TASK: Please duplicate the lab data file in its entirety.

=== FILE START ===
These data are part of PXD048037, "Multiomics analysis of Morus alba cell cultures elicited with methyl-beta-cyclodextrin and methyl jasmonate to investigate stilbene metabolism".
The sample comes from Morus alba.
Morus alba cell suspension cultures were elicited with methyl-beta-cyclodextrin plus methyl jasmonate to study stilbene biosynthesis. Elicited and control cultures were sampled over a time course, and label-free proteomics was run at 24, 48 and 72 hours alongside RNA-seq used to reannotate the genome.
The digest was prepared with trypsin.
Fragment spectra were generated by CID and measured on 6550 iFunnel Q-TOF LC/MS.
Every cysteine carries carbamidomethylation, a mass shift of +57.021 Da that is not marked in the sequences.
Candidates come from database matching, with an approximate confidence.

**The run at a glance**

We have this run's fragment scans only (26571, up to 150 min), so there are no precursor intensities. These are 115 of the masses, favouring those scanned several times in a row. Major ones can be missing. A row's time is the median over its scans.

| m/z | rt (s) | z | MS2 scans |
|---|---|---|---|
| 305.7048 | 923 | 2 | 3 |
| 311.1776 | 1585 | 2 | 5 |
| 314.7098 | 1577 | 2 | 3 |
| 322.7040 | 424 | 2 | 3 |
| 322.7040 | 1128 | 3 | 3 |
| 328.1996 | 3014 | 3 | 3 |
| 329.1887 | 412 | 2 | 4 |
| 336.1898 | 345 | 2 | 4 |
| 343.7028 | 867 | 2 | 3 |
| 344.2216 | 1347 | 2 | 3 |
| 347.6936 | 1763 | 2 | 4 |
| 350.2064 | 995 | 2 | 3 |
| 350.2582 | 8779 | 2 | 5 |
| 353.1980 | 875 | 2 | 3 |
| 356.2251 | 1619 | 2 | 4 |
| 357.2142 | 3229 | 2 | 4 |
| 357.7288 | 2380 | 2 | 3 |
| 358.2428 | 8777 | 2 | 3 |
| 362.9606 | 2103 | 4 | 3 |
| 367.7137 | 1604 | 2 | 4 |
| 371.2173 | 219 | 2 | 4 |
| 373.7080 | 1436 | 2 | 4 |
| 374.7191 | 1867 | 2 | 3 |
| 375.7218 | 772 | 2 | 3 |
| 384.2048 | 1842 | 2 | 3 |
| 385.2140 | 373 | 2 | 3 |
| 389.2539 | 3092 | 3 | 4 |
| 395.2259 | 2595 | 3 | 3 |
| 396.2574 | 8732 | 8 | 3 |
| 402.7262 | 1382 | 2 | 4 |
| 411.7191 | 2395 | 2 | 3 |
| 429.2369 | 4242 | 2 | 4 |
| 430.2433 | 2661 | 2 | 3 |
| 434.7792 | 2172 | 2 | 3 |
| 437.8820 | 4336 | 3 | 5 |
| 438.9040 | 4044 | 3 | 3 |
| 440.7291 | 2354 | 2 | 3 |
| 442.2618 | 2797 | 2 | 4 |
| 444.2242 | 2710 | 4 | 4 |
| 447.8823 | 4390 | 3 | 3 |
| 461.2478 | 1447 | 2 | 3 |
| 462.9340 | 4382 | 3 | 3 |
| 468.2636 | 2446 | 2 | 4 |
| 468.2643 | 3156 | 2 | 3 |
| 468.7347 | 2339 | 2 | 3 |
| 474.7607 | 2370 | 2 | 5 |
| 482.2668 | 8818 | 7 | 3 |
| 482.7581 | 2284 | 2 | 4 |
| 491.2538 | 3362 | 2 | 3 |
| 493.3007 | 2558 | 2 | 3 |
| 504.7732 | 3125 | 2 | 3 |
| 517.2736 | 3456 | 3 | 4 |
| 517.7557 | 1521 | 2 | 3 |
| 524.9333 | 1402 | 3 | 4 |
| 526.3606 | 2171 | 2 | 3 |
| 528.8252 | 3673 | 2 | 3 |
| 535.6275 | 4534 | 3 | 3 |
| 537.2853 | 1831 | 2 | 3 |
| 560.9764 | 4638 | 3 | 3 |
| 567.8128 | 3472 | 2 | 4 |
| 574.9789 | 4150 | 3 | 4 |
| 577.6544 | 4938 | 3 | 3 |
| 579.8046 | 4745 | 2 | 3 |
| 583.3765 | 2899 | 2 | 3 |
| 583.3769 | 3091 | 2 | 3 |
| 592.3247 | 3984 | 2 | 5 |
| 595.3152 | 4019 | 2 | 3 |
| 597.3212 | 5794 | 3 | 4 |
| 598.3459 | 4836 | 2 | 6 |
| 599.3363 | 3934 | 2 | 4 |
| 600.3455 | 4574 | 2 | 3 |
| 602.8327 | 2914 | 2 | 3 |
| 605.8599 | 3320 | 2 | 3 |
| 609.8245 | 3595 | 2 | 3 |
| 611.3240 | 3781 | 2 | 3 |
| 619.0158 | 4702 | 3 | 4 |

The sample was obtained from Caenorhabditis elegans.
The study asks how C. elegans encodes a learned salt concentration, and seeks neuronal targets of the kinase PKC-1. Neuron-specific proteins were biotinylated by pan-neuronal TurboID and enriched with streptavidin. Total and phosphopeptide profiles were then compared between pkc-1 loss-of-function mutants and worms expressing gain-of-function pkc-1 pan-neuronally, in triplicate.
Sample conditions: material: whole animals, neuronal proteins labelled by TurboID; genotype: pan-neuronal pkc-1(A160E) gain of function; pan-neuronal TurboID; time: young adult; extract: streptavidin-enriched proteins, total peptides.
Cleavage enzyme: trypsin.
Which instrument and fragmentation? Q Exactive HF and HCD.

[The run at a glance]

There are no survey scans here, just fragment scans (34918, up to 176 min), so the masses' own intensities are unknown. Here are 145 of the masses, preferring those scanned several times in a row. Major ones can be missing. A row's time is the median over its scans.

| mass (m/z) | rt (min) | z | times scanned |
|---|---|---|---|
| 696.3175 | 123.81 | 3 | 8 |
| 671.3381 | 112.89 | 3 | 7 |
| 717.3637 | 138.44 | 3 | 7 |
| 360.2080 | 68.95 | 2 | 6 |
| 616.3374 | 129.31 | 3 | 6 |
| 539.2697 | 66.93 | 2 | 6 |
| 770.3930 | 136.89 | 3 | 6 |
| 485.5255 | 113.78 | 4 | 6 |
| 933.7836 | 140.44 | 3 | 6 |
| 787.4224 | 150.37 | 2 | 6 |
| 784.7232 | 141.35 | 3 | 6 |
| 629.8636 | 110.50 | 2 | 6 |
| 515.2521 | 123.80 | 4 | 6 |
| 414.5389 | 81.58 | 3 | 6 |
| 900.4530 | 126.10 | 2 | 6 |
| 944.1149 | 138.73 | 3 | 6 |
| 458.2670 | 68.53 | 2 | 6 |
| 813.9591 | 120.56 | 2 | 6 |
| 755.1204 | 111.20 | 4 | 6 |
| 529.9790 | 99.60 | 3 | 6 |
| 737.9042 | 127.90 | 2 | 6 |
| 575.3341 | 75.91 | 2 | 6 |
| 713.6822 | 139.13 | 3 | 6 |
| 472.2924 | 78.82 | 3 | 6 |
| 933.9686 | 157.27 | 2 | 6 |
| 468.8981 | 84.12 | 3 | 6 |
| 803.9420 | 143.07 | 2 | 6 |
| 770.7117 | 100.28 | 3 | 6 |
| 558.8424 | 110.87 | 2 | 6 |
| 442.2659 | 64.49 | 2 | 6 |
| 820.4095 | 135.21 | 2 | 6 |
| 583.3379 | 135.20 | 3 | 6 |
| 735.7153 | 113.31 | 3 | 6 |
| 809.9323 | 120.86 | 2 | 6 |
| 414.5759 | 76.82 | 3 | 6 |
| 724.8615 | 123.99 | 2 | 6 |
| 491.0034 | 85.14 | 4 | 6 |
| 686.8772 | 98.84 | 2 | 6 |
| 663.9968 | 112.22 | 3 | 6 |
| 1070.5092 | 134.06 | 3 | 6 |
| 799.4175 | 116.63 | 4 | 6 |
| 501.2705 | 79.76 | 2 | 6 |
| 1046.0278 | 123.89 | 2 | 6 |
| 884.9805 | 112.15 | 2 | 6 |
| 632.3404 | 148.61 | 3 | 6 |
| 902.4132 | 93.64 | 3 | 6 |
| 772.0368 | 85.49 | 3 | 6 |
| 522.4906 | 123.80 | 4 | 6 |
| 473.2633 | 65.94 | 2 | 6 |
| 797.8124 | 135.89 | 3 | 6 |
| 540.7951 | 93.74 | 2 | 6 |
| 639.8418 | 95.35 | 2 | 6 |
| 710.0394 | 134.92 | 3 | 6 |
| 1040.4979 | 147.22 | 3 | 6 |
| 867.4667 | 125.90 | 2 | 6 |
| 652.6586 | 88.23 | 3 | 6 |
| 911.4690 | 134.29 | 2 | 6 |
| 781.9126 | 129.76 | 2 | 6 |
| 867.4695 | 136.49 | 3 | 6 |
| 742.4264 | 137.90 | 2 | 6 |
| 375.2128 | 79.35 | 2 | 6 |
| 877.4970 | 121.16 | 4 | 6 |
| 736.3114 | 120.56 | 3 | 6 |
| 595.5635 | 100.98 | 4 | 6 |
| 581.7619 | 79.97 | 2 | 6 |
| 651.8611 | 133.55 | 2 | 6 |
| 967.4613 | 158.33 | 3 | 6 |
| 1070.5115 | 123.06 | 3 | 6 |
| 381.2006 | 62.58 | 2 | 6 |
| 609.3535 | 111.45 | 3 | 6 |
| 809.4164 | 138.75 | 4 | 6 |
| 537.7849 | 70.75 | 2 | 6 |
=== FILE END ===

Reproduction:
These data are part of PXD048037, "Multiomics analysis of Morus alba cell cultures elicited with methyl-beta-cyclodextrin and methyl jasmonate to investigate stilbene metabolism".
The sample comes from Morus alba.
Morus alba cell suspension cultures were elicited with methyl-beta-cyclodextrin plus methyl jasmonate to study stilbene biosynthesis. Elicited and control cultures were sampled over a time course, and label-free proteomics was run at 24, 48 and 72 hours alongside RNA-seq used to reannotate the genome.
The digest was prepared with trypsin.
Fragment spectra were generated by CID and measured on 6550 iFunnel Q-TOF LC/MS.
Every cysteine carries carbamidomethylation, a mass shift of +57.021 Da that is not marked in the sequences.
Candidates come from database matching, with an approximate confidence.

**The run at a glance**

We have this run's fragment scans only (26571, up to 150 min), so there are no precursor intensities. These are 115 of the masses, favouring those scanned several times in a row. Major ones can be missing. A row's time is the median over its scans.

| m/z | rt (s) | z | MS2 scans |
|---|---|---|---|
| 305.7048 | 923 | 2 | 3 |
| 311.1776 | 1585 | 2 | 5 |
| 314.7098 | 1577 | 2 | 3 |
| 322.7040 | 424 | 2 | 3 |
| 322.7040 | 1128 | 3 | 3 |
| 328.1996 | 3014 | 3 | 3 |
| 329.1887 | 412 | 2 | 4 |
| 336.1898 | 345 | 2 | 4 |
| 343.7028 | 867 | 2 | 3 |
| 344.2216 | 1347 | 2 | 3 |
| 347.6936 | 1763 | 2 | 4 |
| 350.2064 | 995 | 2 | 3 |
| 350.2582 | 8779 | 2 | 5 |
| 353.1980 | 875 | 2 | 3 |
| 356.2251 | 1619 | 2 | 4 |
| 357.2142 | 3229 | 2 | 4 |
| 357.7288 | 2380 | 2 | 3 |
| 358.2428 | 8777 | 2 | 3 |
| 362.9606 | 2103 | 4 | 3 |
| 367.7137 | 1604 | 2 | 4 |
| 371.2173 | 219 | 2 | 4 |
| 373.7080 | 1436 | 2 | 4 |
| 374.7191 | 1867 | 2 | 3 |
| 375.7218 | 772 | 2 | 3 |
| 384.2048 | 1842 | 2 | 3 |
| 385.2140 | 373 | 2 | 3 |
| 389.2539 | 3092 | 3 | 4 |
| 395.2259 | 2595 | 3 | 3 |
| 396.2574 | 8732 | 8 | 3 |
| 402.7262 | 1382 | 2 | 4 |
| 411.7191 | 2395 | 2 | 3 |
| 429.2369 | 4242 | 2 | 4 |
| 430.2433 | 2661 | 2 | 3 |
| 434.7792 | 2172 | 2 | 3 |
| 437.8820 | 4336 | 3 | 5 |
| 438.9040 | 4044 | 3 | 3 |
| 440.7291 | 2354 | 2 | 3 |
| 442.2618 | 2797 | 2 | 4 |
| 444.2242 | 2710 | 4 | 4 |
| 447.8823 | 4390 | 3 | 3 |
| 461.2478 | 1447 | 2 | 3 |
| 462.9340 | 4382 | 3 | 3 |
| 468.2636 | 2446 | 2 | 4 |
| 468.2643 | 3156 | 2 | 3 |
| 468.7347 | 2339 | 2 | 3 |
| 474.7607 | 2370 | 2 | 5 |
| 482.2668 | 8818 | 7 | 3 |
| 482.7581 | 2284 | 2 | 4 |
| 491.2538 | 3362 | 2 | 3 |
| 493.3007 | 2558 | 2 | 3 |
| 504.7732 | 3125 | 2 | 3 |
| 517.2736 | 3456 | 3 | 4 |
| 517.7557 | 1521 | 2 | 3 |
| 524.9333 | 1402 | 3 | 4 |
| 526.3606 | 2171 | 2 | 3 |
| 528.8252 | 3673 | 2 | 3 |
| 535.6275 | 4534 | 3 | 3 |
| 537.2853 | 1831 | 2 | 3 |
| 560.9764 | 4638 | 3 | 3 |
| 567.8128 | 3472 | 2 | 4 |
| 574.9789 | 4150 | 3 | 4 |
| 577.6544 | 4938 | 3 | 3 |
| 579.8046 | 4745 | 2 | 3 |
| 583.3765 | 2899 | 2 | 3 |
| 583.3769 | 3091 | 2 | 3 |
| 592.3247 | 3984 | 2 | 5 |
| 595.3152 | 4019 | 2 | 3 |
| 597.3212 | 5794 | 3 | 4 |
| 598.3459 | 4836 | 2 | 6 |
| 599.3363 | 3934 | 2 | 4 |
| 600.3455 | 4574 | 2 | 3 |
| 602.8327 | 2914 | 2 | 3 |
| 605.8599 | 3320 | 2 | 3 |
| 609.8245 | 3595 | 2 | 3 |
| 611.3240 | 3781 | 2 | 3 |
| 619.0158 | 4702 | 3 | 4 |

The sample was obtained from Caenorhabditis elegans.
The study asks how C. elegans encodes a learned salt concentration, and seeks neuronal targets of the kinase PKC-1. Neuron-specific proteins were biotinylated by pan-neuronal TurboID and enriched with streptavidin. Total and phosphopeptide profiles were then compared between pkc-1 loss-of-function mutants and worms expressing gain-of-function pkc-1 pan-neuronally, in triplicate.
Sample conditions: material: whole animals, neuronal proteins labelled by TurboID; genotype: pan-neuronal pkc-1(A160E) gain of function; pan-neuronal TurboID; time: young adult; extract: streptavidin-enriched proteins, total peptides.
Cleavage enzyme: trypsin.
Which instrument and fragmentation? Q Exactive HF and HCD.

[The run at a glance]

There are no survey scans here, just fragment scans (34918, up to 176 min), so the masses' own intensities are unknown. Here are 145 of the masses, preferring those scanned several times in a row. Major ones can be missing. A row's time is the median over its scans.

| mass (m/z) | rt (min) | z | times scanned |
|---|---|---|---|
| 696.3175 | 123.81 | 3 | 8 |
| 671.3381 | 112.89 | 3 | 7 |
| 717.3637 | 138.44 | 3 | 7 |
| 360.2080 | 68.95 | 2 | 6 |
| 616.3374 | 129.31 | 3 | 6 |
| 539.2697 | 66.93 | 2 | 6 |
| 770.3930 | 136.89 | 3 | 6 |
| 485.5255 | 113.78 | 4 | 6 |
| 933.7836 | 140.44 | 3 | 6 |
| 787.4224 | 150.37 | 2 | 6 |
| 784.7232 | 141.35 | 3 | 6 |
| 629.8636 | 110.50 | 2 | 6 |
| 515.2521 | 123.80 | 4 | 6 |
| 414.5389 | 81.58 | 3 | 6 |
| 900.4530 | 126.10 | 2 | 6 |
| 944.1149 | 138.73 | 3 | 6 |
| 458.2670 | 68.53 | 2 | 6 |
| 813.9591 | 120.56 | 2 | 6 |
| 755.1204 | 111.20 | 4 | 6 |
| 529.9790 | 99.60 | 3 | 6 |
| 737.9042 | 127.90 | 2 | 6 |
| 575.3341 | 75.91 | 2 | 6 |
| 713.6822 | 139.13 | 3 | 6 |
| 472.2924 | 78.82 | 3 | 6 |
| 933.9686 | 157.27 | 2 | 6 |
| 468.8981 | 84.12 | 3 | 6 |
| 803.9420 | 143.07 | 2 | 6 |
| 770.7117 | 100.28 | 3 | 6 |
| 558.8424 | 110.87 | 2 | 6 |
| 442.2659 | 64.49 | 2 | 6 |
| 820.4095 | 135.21 | 2 | 6 |
| 583.3379 | 135.20 | 3 | 6 |
| 735.7153 | 113.31 | 3 | 6 |
| 809.9323 | 120.86 | 2 | 6 |
| 414.5759 | 76.82 | 3 | 6 |
| 724.8615 | 123.99 | 2 | 6 |
| 491.0034 | 85.14 | 4 | 6 |
| 686.8772 | 98.84 | 2 | 6 |
| 663.9968 | 112.22 | 3 | 6 |
| 1070.5092 | 134.06 | 3 | 6 |
| 799.4175 | 116.63 | 4 | 6 |
| 501.2705 | 79.76 | 2 | 6 |
| 1046.0278 | 123.89 | 2 | 6 |
| 884.9805 | 112.15 | 2 | 6 |
| 632.3404 | 148.61 | 3 | 6 |
| 902.4132 | 93.64 | 3 | 6 |
| 772.0368 | 85.49 | 3 | 6 |
| 522.4906 | 123.80 | 4 | 6 |
| 473.2633 | 65.94 | 2 | 6 |
| 797.8124 | 135.89 | 3 | 6 |
| 540.7951 | 93.74 | 2 | 6 |
| 639.8418 | 95.35 | 2 | 6 |
| 710.0394 | 134.92 | 3 | 6 |
| 1040.4979 | 147.22 | 3 | 6 |
| 867.4667 | 125.90 | 2 | 6 |
| 652.6586 | 88.23 | 3 | 6 |
| 911.4690 | 134.29 | 2 | 6 |
| 781.9126 | 129.76 | 2 | 6 |
| 867.4695 | 136.49 | 3 | 6 |
| 742.4264 | 137.90 | 2 | 6 |
| 375.2128 | 79.35 | 2 | 6 |
| 877.4970 | 121.16 | 4 | 6 |
| 736.3114 | 120.56 | 3 | 6 |
| 595.5635 | 100.98 | 4 | 6 |
| 581.7619 | 79.97 | 2 | 6 |
| 651.8611 | 133.55 | 2 | 6 |
| 967.4613 | 158.33 | 3 | 6 |
| 1070.5115 | 123.06 | 3 | 6 |
| 381.2006 | 62.58 | 2 | 6 |
| 609.3535 | 111.45 | 3 | 6 |
| 809.4164 | 138.75 | 4 | 6 |
| 537.7849 | 70.75 | 2 | 6 |